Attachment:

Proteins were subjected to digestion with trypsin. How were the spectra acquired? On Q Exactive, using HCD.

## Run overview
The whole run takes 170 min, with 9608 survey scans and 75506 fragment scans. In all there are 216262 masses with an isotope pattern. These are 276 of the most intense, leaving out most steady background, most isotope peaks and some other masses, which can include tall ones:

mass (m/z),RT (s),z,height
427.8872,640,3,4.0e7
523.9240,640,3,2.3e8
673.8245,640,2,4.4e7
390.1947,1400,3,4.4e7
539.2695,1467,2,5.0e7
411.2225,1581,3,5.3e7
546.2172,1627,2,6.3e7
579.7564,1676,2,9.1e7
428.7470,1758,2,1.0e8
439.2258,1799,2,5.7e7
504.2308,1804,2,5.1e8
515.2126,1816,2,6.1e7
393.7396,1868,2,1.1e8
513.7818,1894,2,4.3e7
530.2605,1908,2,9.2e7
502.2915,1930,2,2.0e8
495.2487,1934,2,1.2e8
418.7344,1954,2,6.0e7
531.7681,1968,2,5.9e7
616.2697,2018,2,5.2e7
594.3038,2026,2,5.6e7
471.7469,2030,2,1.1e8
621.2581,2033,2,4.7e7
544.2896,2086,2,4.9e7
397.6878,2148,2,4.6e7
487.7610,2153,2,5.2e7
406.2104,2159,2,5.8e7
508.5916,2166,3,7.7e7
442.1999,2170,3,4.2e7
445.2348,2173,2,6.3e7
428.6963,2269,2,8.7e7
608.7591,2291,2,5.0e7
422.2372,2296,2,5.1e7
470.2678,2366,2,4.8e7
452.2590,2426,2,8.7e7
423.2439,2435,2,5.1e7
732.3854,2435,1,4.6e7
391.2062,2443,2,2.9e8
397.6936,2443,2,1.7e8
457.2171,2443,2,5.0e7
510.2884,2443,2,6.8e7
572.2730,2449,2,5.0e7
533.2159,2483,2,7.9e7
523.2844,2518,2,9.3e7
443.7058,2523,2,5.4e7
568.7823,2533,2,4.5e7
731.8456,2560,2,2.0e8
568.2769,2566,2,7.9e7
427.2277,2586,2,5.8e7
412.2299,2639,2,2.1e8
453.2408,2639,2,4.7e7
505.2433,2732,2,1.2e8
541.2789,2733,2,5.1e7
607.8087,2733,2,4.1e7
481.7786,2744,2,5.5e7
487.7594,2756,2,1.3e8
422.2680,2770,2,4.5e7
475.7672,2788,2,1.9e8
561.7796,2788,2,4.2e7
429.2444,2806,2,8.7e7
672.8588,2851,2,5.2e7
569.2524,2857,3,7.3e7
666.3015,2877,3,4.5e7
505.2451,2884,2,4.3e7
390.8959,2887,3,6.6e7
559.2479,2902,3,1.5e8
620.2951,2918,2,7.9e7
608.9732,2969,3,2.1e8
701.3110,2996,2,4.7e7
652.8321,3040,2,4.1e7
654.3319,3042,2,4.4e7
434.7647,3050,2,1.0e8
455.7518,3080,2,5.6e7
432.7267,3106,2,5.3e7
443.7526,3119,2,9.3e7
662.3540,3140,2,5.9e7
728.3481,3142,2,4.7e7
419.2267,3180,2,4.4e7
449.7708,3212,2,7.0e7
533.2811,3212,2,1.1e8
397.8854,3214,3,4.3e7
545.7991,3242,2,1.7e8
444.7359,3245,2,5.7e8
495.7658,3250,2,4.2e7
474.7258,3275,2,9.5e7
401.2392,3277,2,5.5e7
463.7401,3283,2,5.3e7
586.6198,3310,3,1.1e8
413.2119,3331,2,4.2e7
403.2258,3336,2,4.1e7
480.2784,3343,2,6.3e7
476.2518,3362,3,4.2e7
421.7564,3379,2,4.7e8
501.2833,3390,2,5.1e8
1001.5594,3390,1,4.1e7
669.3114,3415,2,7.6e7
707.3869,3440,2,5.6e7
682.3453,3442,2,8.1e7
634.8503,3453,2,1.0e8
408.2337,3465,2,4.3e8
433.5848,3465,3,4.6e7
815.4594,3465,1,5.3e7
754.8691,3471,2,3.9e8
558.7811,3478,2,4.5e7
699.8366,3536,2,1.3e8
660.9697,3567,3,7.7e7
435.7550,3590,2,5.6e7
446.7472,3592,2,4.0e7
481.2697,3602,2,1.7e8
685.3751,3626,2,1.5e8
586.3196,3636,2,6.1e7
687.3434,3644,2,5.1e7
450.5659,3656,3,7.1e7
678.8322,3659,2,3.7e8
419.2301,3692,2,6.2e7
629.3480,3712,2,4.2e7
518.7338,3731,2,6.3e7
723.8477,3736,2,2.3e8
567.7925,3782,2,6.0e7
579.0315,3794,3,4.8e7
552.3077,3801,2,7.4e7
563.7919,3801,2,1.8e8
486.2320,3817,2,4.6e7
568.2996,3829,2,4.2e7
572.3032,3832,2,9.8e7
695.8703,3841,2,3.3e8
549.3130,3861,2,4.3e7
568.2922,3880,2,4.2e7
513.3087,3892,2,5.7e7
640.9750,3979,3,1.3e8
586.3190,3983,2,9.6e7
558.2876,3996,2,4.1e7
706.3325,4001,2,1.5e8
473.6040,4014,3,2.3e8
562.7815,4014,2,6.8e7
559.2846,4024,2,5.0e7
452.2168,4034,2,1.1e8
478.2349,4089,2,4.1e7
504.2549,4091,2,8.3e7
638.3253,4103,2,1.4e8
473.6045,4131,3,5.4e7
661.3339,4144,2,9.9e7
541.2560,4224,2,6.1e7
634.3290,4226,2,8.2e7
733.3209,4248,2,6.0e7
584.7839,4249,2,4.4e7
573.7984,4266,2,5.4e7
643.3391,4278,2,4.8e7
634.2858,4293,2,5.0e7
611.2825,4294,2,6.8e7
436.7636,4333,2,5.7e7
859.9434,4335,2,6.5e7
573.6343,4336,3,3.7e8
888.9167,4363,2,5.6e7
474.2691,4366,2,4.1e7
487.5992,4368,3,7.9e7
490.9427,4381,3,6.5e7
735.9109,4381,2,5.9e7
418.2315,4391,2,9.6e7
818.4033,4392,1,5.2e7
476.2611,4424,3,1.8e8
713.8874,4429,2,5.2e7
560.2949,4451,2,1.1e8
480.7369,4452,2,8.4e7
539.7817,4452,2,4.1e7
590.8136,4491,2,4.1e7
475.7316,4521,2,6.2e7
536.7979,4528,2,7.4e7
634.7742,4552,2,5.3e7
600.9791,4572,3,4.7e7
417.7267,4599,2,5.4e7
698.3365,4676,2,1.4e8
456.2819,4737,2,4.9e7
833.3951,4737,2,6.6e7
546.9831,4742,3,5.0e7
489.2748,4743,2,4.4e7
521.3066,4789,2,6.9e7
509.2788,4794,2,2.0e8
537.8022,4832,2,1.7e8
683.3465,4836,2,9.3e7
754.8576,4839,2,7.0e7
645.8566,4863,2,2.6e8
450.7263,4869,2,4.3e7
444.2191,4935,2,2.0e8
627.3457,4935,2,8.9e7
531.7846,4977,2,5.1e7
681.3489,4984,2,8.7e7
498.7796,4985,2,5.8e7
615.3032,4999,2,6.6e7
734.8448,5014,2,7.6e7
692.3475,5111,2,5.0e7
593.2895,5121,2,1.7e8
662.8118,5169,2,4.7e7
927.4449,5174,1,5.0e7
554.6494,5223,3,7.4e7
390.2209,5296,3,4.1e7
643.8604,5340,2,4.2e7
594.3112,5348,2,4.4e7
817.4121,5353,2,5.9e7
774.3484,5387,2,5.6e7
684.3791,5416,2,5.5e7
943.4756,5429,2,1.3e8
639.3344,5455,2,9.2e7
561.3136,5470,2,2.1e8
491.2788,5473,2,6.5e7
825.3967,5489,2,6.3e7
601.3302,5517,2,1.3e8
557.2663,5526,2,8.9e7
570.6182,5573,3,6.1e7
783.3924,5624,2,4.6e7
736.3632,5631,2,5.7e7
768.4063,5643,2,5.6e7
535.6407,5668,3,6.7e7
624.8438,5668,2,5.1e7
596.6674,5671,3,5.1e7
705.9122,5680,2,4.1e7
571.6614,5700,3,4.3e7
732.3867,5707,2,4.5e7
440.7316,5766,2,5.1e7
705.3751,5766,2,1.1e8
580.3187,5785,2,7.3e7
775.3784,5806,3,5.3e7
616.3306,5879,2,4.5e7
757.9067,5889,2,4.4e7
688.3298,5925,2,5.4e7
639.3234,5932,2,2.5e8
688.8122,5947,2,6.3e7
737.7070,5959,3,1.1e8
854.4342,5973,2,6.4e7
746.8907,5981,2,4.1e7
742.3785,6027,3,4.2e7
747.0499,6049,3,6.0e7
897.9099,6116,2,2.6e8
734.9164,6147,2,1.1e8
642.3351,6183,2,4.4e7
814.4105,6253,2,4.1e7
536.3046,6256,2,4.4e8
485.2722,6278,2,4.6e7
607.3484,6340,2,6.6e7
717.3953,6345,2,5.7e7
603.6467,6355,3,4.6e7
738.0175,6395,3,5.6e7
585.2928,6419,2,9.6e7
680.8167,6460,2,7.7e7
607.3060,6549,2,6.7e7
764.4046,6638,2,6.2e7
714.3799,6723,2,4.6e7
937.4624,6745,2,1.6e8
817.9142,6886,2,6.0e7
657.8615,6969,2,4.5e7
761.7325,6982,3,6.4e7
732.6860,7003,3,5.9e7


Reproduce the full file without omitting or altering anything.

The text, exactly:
Proteins were subjected to digestion with trypsin. How were the spectra acquired? On Q Exactive, using HCD.

## Run overview
The whole run takes 170 min, with 9608 survey scans and 75506 fragment scans. In all there are 216262 masses with an isotope pattern. These are 276 of the most intense, leaving out most steady background, most isotope peaks and some other masses, which can include tall ones:

mass (m/z),RT (s),z,height
427.8872,640,3,4.0e7
523.9240,640,3,2.3e8
673.8245,640,2,4.4e7
390.1947,1400,3,4.4e7
539.2695,1467,2,5.0e7
411.2225,1581,3,5.3e7
546.2172,1627,2,6.3e7
579.7564,1676,2,9.1e7
428.7470,1758,2,1.0e8
439.2258,1799,2,5.7e7
504.2308,1804,2,5.1e8
515.2126,1816,2,6.1e7
393.7396,1868,2,1.1e8
513.7818,1894,2,4.3e7
530.2605,1908,2,9.2e7
502.2915,1930,2,2.0e8
495.2487,1934,2,1.2e8
418.7344,1954,2,6.0e7
531.7681,1968,2,5.9e7
616.2697,2018,2,5.2e7
594.3038,2026,2,5.6e7
471.7469,2030,2,1.1e8
621.2581,2033,2,4.7e7
544.2896,2086,2,4.9e7
397.6878,2148,2,4.6e7
487.7610,2153,2,5.2e7
406.2104,2159,2,5.8e7
508.5916,2166,3,7.7e7
442.1999,2170,3,4.2e7
445.2348,2173,2,6.3e7
428.6963,2269,2,8.7e7
608.7591,2291,2,5.0e7
422.2372,2296,2,5.1e7
470.2678,2366,2,4.8e7
452.2590,2426,2,8.7e7
423.2439,2435,2,5.1e7
732.3854,2435,1,4.6e7
391.2062,2443,2,2.9e8
397.6936,2443,2,1.7e8
457.2171,2443,2,5.0e7
510.2884,2443,2,6.8e7
572.2730,2449,2,5.0e7
533.2159,2483,2,7.9e7
523.2844,2518,2,9.3e7
443.7058,2523,2,5.4e7
568.7823,2533,2,4.5e7
731.8456,2560,2,2.0e8
568.2769,2566,2,7.9e7
427.2277,2586,2,5.8e7
412.2299,2639,2,2.1e8
453.2408,2639,2,4.7e7
505.2433,2732,2,1.2e8
541.2789,2733,2,5.1e7
607.8087,2733,2,4.1e7
481.7786,2744,2,5.5e7
487.7594,2756,2,1.3e8
422.2680,2770,2,4.5e7
475.7672,2788,2,1.9e8
561.7796,2788,2,4.2e7
429.2444,2806,2,8.7e7
672.8588,2851,2,5.2e7
569.2524,2857,3,7.3e7
666.3015,2877,3,4.5e7
505.2451,2884,2,4.3e7
390.8959,2887,3,6.6e7
559.2479,2902,3,1.5e8
620.2951,2918,2,7.9e7
608.9732,2969,3,2.1e8
701.3110,2996,2,4.7e7
652.8321,3040,2,4.1e7
654.3319,3042,2,4.4e7
434.7647,3050,2,1.0e8
455.7518,3080,2,5.6e7
432.7267,3106,2,5.3e7
443.7526,3119,2,9.3e7
662.3540,3140,2,5.9e7
728.3481,3142,2,4.7e7
419.2267,3180,2,4.4e7
449.7708,3212,2,7.0e7
533.2811,3212,2,1.1e8
397.8854,3214,3,4.3e7
545.7991,3242,2,1.7e8
444.7359,3245,2,5.7e8
495.7658,3250,2,4.2e7
474.7258,3275,2,9.5e7
401.2392,3277,2,5.5e7
463.7401,3283,2,5.3e7
586.6198,3310,3,1.1e8
413.2119,3331,2,4.2e7
403.2258,3336,2,4.1e7
480.2784,3343,2,6.3e7
476.2518,3362,3,4.2e7
421.7564,3379,2,4.7e8
501.2833,3390,2,5.1e8
1001.5594,3390,1,4.1e7
669.3114,3415,2,7.6e7
707.3869,3440,2,5.6e7
682.3453,3442,2,8.1e7
634.8503,3453,2,1.0e8
408.2337,3465,2,4.3e8
433.5848,3465,3,4.6e7
815.4594,3465,1,5.3e7
754.8691,3471,2,3.9e8
558.7811,3478,2,4.5e7
699.8366,3536,2,1.3e8
660.9697,3567,3,7.7e7
435.7550,3590,2,5.6e7
446.7472,3592,2,4.0e7
481.2697,3602,2,1.7e8
685.3751,3626,2,1.5e8
586.3196,3636,2,6.1e7
687.3434,3644,2,5.1e7
450.5659,3656,3,7.1e7
678.8322,3659,2,3.7e8
419.2301,3692,2,6.2e7
629.3480,3712,2,4.2e7
518.7338,3731,2,6.3e7
723.8477,3736,2,2.3e8
567.7925,3782,2,6.0e7
579.0315,3794,3,4.8e7
552.3077,3801,2,7.4e7
563.7919,3801,2,1.8e8
486.2320,3817,2,4.6e7
568.2996,3829,2,4.2e7
572.3032,3832,2,9.8e7
695.8703,3841,2,3.3e8
549.3130,3861,2,4.3e7
568.2922,3880,2,4.2e7
513.3087,3892,2,5.7e7
640.9750,3979,3,1.3e8
586.3190,3983,2,9.6e7
558.2876,3996,2,4.1e7
706.3325,4001,2,1.5e8
473.6040,4014,3,2.3e8
562.7815,4014,2,6.8e7
559.2846,4024,2,5.0e7
452.2168,4034,2,1.1e8
478.2349,4089,2,4.1e7
504.2549,4091,2,8.3e7
638.3253,4103,2,1.4e8
473.6045,4131,3,5.4e7
661.3339,4144,2,9.9e7
541.2560,4224,2,6.1e7
634.3290,4226,2,8.2e7
733.3209,4248,2,6.0e7
584.7839,4249,2,4.4e7
573.7984,4266,2,5.4e7
643.3391,4278,2,4.8e7
634.2858,4293,2,5.0e7
611.2825,4294,2,6.8e7
436.7636,4333,2,5.7e7
859.9434,4335,2,6.5e7
573.6343,4336,3,3.7e8
888.9167,4363,2,5.6e7
474.2691,4366,2,4.1e7
487.5992,4368,3,7.9e7
490.9427,4381,3,6.5e7
735.9109,4381,2,5.9e7
418.2315,4391,2,9.6e7
818.4033,4392,1,5.2e7
476.2611,4424,3,1.8e8
713.8874,4429,2,5.2e7
560.2949,4451,2,1.1e8
480.7369,4452,2,8.4e7
539.7817,4452,2,4.1e7
590.8136,4491,2,4.1e7
475.7316,4521,2,6.2e7
536.7979,4528,2,7.4e7
634.7742,4552,2,5.3e7
600.9791,4572,3,4.7e7
417.7267,4599,2,5.4e7
698.3365,4676,2,1.4e8
456.2819,4737,2,4.9e7
833.3951,4737,2,6.6e7
546.9831,4742,3,5.0e7
489.2748,4743,2,4.4e7
521.3066,4789,2,6.9e7
509.2788,4794,2,2.0e8
537.8022,4832,2,1.7e8
683.3465,4836,2,9.3e7
754.8576,4839,2,7.0e7
645.8566,4863,2,2.6e8
450.7263,4869,2,4.3e7
444.2191,4935,2,2.0e8
627.3457,4935,2,8.9e7
531.7846,4977,2,5.1e7
681.3489,4984,2,8.7e7
498.7796,4985,2,5.8e7
615.3032,4999,2,6.6e7
734.8448,5014,2,7.6e7
692.3475,5111,2,5.0e7
593.2895,5121,2,1.7e8
662.8118,5169,2,4.7e7
927.4449,5174,1,5.0e7
554.6494,5223,3,7.4e7
390.2209,5296,3,4.1e7
643.8604,5340,2,4.2e7
594.3112,5348,2,4.4e7
817.4121,5353,2,5.9e7
774.3484,5387,2,5.6e7
684.3791,5416,2,5.5e7
943.4756,5429,2,1.3e8
639.3344,5455,2,9.2e7
561.3136,5470,2,2.1e8
491.2788,5473,2,6.5e7
825.3967,5489,2,6.3e7
601.3302,5517,2,1.3e8
557.2663,5526,2,8.9e7
570.6182,5573,3,6.1e7
783.3924,5624,2,4.6e7
736.3632,5631,2,5.7e7
768.4063,5643,2,5.6e7
535.6407,5668,3,6.7e7
624.8438,5668,2,5.1e7
596.6674,5671,3,5.1e7
705.9122,5680,2,4.1e7
571.6614,5700,3,4.3e7
732.3867,5707,2,4.5e7
440.7316,5766,2,5.1e7
705.3751,5766,2,1.1e8
580.3187,5785,2,7.3e7
775.3784,5806,3,5.3e7
616.3306,5879,2,4.5e7
757.9067,5889,2,4.4e7
688.3298,5925,2,5.4e7
639.3234,5932,2,2.5e8
688.8122,5947,2,6.3e7
737.7070,5959,3,1.1e8
854.4342,5973,2,6.4e7
746.8907,5981,2,4.1e7
742.3785,6027,3,4.2e7
747.0499,6049,3,6.0e7
897.9099,6116,2,2.6e8
734.9164,6147,2,1.1e8
642.3351,6183,2,4.4e7
814.4105,6253,2,4.1e7
536.3046,6256,2,4.4e8
485.2722,6278,2,4.6e7
607.3484,6340,2,6.6e7
717.3953,6345,2,5.7e7
603.6467,6355,3,4.6e7
738.0175,6395,3,5.6e7
585.2928,6419,2,9.6e7
680.8167,6460,2,7.7e7
607.3060,6549,2,6.7e7
764.4046,6638,2,6.2e7
714.3799,6723,2,4.6e7
937.4624,6745,2,1.6e8
817.9142,6886,2,6.0e7
657.8615,6969,2,4.5e7
761.7325,6982,3,6.4e7
732.6860,7003,3,5.9e7